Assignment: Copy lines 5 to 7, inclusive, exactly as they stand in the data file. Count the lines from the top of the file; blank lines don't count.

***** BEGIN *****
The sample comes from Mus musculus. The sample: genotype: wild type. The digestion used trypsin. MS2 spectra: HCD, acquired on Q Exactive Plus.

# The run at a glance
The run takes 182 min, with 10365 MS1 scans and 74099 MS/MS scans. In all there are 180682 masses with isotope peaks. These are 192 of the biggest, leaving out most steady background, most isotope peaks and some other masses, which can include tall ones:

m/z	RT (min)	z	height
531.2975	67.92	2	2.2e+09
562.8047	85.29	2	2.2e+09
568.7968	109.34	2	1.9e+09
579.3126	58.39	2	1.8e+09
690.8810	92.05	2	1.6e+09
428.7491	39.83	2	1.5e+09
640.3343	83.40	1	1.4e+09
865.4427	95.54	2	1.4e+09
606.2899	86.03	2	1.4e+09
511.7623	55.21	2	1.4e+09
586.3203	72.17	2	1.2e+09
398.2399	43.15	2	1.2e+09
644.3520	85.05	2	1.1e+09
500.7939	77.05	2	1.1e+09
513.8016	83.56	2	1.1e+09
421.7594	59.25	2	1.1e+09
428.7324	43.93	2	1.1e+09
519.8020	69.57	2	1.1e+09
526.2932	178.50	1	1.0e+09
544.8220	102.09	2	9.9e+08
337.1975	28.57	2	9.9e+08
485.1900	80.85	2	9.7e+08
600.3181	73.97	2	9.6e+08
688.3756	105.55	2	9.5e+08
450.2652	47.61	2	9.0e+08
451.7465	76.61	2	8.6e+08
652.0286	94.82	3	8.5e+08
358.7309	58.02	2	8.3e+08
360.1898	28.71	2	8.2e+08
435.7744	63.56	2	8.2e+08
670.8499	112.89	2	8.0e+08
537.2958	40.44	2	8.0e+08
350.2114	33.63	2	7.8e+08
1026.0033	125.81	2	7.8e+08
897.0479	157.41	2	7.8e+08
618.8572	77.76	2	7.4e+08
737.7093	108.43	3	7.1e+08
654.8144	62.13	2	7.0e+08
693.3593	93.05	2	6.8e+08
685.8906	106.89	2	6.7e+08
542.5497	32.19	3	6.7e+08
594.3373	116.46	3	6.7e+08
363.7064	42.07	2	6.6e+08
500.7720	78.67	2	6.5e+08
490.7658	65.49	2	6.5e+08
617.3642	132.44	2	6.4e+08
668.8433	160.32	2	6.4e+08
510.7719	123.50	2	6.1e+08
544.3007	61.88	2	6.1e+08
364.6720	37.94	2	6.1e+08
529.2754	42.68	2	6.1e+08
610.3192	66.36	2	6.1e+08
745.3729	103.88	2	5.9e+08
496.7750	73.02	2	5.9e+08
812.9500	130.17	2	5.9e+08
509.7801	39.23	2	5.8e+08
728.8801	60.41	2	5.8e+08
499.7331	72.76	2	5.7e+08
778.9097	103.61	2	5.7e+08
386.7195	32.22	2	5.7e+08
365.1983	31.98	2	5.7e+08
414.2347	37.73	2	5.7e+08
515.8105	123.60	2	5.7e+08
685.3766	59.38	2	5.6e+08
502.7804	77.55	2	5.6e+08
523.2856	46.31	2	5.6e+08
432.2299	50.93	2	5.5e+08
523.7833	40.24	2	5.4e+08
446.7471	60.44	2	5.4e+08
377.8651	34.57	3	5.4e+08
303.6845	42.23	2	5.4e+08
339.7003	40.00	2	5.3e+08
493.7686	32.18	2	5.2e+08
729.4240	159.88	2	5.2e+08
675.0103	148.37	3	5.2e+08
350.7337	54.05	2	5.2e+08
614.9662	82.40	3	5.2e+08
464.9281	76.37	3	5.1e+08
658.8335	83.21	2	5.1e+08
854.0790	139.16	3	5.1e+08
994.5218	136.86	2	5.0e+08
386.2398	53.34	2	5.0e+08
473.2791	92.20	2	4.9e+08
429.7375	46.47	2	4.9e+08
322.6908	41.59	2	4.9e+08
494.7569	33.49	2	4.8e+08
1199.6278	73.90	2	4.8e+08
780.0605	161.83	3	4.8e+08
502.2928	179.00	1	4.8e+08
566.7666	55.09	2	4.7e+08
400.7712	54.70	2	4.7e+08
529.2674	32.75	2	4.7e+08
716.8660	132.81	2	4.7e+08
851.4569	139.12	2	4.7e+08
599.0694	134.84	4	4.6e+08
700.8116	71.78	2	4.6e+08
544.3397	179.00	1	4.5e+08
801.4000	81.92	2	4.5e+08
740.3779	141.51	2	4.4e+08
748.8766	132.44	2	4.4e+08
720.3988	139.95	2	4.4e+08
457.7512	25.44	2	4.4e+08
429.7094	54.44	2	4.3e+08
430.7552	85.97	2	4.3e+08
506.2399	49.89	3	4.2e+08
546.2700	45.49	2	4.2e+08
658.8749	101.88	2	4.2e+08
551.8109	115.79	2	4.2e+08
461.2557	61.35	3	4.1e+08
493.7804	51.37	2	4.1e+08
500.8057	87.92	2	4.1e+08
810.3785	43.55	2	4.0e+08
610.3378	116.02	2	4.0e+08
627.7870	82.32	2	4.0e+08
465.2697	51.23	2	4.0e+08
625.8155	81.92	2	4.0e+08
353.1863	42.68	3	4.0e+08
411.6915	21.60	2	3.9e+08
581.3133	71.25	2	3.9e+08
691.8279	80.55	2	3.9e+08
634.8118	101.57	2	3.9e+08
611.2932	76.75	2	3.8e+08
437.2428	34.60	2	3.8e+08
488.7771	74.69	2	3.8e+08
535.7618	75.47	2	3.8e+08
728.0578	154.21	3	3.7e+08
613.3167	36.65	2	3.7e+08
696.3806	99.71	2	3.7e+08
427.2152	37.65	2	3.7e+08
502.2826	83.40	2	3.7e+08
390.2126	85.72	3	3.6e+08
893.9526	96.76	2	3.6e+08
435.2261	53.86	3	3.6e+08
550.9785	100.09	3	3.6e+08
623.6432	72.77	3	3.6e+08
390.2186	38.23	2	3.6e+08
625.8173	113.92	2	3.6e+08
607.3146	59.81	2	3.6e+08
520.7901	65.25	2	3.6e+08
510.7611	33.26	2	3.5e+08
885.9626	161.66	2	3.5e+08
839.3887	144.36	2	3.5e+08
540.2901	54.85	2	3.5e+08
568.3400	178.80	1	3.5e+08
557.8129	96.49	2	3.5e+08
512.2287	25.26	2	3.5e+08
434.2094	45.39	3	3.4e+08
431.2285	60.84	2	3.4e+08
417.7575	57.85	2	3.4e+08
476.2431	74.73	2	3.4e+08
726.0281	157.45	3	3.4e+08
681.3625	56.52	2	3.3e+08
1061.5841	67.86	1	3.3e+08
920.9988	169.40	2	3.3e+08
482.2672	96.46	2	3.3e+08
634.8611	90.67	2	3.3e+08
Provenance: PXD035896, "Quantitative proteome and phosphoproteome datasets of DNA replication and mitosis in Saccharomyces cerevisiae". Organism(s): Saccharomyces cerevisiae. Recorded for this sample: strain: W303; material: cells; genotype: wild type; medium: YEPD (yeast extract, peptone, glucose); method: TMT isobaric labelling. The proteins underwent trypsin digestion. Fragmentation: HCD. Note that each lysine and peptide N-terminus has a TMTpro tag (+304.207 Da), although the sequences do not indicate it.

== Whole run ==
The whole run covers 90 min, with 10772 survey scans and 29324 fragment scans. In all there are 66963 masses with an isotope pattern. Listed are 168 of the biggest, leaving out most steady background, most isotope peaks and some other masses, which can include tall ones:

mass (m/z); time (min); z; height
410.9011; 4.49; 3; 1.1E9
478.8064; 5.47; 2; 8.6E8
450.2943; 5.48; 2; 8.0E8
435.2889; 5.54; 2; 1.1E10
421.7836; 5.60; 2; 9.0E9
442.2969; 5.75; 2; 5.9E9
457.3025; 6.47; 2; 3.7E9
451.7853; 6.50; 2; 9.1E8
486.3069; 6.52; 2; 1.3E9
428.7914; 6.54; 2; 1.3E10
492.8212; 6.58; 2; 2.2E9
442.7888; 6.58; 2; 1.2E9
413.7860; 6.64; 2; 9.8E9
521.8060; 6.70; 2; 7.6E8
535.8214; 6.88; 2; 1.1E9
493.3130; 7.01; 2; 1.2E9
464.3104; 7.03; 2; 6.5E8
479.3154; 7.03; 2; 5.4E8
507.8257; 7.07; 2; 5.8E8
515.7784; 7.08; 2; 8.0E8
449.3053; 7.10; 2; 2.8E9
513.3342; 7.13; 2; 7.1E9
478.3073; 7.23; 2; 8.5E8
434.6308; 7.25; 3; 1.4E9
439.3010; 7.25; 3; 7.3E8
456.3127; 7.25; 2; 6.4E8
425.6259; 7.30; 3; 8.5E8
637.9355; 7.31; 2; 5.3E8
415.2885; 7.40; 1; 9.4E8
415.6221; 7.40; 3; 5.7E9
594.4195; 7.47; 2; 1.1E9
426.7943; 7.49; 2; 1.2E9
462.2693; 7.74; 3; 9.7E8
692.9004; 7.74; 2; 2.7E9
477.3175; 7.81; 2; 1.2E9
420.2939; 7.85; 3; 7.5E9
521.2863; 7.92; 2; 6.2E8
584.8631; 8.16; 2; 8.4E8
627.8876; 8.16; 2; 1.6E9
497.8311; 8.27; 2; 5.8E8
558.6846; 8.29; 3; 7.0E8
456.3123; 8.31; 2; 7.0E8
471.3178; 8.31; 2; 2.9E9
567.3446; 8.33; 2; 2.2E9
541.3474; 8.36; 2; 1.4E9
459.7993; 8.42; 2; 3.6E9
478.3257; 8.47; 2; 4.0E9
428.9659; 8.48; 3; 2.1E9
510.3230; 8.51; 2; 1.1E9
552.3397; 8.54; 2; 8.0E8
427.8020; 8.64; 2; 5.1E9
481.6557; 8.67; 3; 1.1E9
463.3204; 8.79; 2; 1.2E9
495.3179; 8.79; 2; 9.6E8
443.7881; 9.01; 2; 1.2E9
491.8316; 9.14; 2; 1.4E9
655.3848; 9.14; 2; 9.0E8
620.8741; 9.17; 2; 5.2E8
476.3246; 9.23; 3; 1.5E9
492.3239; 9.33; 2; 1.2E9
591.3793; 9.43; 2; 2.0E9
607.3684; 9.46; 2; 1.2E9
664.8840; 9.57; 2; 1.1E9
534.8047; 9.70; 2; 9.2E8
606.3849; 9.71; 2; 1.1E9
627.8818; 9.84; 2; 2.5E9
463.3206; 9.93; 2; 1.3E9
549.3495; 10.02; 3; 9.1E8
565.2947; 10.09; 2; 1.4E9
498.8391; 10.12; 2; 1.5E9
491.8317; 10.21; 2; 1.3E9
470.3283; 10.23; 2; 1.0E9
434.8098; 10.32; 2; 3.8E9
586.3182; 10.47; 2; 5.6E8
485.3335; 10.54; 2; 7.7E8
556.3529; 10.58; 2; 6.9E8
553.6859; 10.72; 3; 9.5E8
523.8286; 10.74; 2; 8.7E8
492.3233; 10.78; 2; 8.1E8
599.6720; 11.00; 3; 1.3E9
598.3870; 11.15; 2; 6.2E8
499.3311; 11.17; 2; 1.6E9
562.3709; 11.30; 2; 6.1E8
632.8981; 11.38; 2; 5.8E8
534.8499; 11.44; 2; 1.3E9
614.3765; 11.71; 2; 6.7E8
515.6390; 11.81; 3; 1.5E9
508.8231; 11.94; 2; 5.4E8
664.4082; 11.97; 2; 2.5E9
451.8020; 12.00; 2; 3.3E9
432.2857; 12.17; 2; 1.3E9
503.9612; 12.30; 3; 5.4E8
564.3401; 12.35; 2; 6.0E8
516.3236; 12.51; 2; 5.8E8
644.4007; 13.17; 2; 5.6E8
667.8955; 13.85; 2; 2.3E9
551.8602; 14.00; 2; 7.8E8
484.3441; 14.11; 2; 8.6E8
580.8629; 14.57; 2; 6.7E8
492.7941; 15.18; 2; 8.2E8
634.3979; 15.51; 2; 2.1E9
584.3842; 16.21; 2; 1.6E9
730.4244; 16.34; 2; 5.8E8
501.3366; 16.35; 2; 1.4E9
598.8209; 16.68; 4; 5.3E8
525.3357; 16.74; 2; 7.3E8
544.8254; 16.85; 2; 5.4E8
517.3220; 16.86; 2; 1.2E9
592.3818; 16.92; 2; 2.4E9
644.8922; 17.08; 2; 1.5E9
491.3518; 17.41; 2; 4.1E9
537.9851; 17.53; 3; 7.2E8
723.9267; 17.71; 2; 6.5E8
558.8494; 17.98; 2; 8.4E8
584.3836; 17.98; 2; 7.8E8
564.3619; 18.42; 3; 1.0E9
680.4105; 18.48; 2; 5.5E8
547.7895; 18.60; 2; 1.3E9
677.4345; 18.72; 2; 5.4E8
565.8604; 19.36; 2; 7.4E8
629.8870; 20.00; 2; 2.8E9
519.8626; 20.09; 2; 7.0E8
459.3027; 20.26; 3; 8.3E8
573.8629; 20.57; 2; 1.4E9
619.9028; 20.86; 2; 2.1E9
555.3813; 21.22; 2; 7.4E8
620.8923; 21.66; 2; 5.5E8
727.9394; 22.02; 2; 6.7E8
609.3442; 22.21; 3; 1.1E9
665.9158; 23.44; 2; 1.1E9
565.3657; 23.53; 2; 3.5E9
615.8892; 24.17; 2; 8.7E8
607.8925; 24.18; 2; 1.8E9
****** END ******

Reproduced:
531.2975	67.92	2	2.2e+09
562.8047	85.29	2	2.2e+09
568.7968	109.34	2	1.9e+09